Essential to Mises’s concept of a classical liberal economy is the absence of interference by the state. In World War I, Germany and its allies were overpowered by the Allied Powers in population, economic production, and military might, and its defeat was inevitable.
Mises believed that Germany should not seek revenge for the peace of Versailles; rather it should adopt liberal ideas and a free-market economy by expanding the international division of labor, which would help all parties. “For us and for humanity,” Mises wrote, “there is only one salvation: return to rationalistic liberalism.”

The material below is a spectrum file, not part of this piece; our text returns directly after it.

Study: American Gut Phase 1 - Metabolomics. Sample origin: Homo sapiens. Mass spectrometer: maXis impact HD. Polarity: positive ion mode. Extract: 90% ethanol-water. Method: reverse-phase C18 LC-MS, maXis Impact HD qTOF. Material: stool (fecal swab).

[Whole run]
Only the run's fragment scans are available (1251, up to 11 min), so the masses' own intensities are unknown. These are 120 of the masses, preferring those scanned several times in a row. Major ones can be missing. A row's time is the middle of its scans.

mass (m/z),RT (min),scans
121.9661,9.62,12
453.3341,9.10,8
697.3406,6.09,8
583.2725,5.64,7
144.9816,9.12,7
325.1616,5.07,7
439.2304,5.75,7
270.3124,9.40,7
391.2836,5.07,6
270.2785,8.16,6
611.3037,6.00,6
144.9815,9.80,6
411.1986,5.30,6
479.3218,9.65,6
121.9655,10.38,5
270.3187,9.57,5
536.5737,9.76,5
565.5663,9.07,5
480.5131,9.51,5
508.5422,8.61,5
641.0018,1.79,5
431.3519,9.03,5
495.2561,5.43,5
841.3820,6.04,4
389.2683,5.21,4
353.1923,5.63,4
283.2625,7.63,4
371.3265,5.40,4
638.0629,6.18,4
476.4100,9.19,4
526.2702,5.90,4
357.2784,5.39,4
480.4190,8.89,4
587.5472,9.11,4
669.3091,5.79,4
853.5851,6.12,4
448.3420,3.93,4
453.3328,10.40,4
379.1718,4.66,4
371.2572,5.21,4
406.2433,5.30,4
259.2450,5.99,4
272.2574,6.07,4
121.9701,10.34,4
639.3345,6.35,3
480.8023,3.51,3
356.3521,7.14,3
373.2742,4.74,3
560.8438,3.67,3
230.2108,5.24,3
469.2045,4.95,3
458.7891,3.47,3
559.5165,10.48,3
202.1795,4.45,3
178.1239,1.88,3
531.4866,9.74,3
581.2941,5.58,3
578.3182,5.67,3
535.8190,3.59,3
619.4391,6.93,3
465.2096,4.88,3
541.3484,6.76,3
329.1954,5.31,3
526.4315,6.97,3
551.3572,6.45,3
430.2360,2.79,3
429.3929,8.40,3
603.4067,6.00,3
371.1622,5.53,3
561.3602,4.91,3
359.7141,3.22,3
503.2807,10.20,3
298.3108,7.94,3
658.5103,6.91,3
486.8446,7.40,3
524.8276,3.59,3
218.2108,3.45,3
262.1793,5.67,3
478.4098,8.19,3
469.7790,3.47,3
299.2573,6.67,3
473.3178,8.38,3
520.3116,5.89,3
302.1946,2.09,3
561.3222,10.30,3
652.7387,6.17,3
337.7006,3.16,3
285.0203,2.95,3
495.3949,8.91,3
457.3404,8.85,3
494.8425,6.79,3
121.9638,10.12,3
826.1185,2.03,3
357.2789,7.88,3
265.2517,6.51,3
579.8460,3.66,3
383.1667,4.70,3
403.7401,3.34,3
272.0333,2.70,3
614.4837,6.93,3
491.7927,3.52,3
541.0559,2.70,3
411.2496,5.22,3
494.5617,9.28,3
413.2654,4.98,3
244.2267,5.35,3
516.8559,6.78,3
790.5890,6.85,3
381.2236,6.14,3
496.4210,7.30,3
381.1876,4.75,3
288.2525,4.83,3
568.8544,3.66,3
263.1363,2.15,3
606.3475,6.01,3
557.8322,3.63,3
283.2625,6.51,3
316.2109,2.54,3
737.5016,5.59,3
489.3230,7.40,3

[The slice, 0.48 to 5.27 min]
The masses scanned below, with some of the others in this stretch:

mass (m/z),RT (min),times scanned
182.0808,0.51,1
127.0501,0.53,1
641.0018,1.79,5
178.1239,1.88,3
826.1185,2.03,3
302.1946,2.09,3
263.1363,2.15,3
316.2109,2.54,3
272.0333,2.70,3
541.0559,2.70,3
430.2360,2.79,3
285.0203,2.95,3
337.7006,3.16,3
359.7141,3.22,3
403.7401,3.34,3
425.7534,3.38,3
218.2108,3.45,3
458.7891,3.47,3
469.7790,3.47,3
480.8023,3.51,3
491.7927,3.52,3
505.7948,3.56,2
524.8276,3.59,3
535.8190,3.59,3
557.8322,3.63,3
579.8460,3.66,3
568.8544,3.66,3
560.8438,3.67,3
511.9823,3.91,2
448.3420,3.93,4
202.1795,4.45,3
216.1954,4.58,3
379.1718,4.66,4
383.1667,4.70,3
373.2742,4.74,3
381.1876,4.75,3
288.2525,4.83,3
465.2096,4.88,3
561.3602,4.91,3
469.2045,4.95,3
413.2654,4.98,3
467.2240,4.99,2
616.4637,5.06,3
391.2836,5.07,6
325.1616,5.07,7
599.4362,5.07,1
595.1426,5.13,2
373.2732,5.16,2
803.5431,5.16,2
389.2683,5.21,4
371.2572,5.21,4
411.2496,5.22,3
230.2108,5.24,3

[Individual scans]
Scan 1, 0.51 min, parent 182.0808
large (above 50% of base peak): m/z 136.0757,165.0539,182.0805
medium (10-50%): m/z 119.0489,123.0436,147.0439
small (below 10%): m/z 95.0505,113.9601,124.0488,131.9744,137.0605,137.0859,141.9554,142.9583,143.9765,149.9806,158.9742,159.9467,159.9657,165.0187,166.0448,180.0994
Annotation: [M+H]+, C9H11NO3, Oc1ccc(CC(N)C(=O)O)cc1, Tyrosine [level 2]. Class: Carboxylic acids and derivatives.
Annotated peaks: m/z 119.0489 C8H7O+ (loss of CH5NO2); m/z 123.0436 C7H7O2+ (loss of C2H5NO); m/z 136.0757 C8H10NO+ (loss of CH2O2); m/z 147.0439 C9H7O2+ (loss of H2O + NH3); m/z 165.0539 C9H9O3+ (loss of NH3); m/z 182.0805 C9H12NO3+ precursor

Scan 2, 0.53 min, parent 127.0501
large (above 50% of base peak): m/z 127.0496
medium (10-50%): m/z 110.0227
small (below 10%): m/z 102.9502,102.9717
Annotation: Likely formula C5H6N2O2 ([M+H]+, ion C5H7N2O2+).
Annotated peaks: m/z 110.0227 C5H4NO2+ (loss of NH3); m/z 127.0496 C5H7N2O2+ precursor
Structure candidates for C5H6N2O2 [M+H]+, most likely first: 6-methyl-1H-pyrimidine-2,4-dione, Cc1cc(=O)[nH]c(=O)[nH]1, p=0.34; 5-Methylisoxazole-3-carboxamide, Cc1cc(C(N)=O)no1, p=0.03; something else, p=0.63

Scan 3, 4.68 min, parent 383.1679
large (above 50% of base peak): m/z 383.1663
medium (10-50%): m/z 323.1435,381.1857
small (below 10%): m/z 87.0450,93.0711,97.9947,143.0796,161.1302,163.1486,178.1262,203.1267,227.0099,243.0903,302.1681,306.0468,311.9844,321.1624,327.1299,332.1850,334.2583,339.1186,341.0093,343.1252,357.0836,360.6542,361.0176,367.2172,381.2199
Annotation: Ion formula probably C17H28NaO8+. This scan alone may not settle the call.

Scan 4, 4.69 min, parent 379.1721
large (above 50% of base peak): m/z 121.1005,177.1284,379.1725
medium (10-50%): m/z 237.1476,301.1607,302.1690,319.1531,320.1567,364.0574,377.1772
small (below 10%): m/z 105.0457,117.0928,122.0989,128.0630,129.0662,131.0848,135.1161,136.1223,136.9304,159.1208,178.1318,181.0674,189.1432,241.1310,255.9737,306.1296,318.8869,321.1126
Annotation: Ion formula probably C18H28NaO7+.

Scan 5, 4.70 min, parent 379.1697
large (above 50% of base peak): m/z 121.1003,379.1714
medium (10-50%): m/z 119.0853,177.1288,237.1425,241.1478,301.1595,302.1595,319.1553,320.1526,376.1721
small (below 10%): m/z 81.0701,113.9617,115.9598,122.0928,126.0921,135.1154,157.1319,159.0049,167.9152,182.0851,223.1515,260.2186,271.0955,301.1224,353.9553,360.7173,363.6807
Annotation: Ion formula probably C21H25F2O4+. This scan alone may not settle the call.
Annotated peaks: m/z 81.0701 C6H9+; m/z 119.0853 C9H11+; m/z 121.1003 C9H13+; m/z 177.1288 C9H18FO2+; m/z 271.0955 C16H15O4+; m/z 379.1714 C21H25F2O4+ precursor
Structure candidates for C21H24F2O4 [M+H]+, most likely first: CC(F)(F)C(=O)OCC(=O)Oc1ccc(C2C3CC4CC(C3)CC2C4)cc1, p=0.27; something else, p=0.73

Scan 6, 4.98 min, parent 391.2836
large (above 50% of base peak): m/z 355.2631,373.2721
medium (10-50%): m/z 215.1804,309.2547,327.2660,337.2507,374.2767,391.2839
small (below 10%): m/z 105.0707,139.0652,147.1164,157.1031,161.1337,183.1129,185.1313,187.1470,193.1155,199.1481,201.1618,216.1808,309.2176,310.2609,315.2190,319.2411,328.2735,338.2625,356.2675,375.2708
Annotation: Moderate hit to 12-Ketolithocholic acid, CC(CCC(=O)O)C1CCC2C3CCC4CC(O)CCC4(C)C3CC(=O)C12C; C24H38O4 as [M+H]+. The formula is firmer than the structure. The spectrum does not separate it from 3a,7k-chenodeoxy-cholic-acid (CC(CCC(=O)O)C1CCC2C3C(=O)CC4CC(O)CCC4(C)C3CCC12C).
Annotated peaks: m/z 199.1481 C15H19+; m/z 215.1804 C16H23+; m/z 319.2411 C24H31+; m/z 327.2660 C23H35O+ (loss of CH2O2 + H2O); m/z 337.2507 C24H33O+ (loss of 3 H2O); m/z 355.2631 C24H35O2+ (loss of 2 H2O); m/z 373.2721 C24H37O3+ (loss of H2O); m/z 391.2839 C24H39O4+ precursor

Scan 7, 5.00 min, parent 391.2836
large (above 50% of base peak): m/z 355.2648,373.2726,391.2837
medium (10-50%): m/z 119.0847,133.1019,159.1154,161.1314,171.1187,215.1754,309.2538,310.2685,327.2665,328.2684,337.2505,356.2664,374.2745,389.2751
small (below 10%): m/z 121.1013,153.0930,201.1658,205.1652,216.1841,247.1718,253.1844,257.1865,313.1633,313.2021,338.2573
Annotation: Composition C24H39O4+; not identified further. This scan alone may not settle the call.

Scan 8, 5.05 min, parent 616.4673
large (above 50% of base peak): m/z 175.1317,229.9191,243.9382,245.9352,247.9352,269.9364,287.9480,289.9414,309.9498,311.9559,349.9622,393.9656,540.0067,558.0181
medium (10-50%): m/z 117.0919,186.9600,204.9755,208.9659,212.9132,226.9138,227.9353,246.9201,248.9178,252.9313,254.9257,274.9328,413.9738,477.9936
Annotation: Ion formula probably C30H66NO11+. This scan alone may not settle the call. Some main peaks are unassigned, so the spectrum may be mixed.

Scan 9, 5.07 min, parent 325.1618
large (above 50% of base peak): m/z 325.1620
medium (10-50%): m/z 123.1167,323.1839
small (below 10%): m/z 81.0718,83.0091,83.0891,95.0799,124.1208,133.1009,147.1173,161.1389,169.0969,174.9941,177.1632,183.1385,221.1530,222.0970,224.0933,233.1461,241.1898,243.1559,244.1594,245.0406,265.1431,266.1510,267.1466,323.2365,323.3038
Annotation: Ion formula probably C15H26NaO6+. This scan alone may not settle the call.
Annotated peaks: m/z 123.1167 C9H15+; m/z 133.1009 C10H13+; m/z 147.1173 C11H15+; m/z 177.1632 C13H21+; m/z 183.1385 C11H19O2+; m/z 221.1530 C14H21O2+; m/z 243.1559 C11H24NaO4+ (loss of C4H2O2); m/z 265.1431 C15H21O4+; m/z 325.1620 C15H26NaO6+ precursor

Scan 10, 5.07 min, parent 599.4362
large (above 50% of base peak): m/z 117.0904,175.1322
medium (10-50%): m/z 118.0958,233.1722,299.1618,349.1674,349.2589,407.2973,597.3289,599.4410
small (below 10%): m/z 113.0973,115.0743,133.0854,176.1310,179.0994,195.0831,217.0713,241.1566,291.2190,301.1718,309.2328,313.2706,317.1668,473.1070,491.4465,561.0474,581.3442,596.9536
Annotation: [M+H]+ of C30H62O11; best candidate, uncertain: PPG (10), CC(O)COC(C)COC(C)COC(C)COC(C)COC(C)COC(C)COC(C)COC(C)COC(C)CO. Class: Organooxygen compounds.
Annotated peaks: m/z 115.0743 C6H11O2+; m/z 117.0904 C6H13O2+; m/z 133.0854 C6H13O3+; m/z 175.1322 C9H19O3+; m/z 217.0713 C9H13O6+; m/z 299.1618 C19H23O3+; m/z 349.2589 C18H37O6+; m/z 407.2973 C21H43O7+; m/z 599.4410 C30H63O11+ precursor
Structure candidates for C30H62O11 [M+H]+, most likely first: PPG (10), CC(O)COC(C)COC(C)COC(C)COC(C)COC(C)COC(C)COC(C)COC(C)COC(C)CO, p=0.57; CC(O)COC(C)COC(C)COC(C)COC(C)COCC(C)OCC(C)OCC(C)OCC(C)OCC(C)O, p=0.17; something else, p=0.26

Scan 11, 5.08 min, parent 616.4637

Ludwig von Mises (1881–1973) was the leading spokesman of the Austrian School of economics throughout most of the twentieth century.
Bettina Bien Greaves is a former resident scholar and trustee of the Foundation for Economic Education and was a senior staff member at FEE from 1951 to 1999.
August 2006 | 6 x 9 | 220 pages
Preface, translator's introduction, index.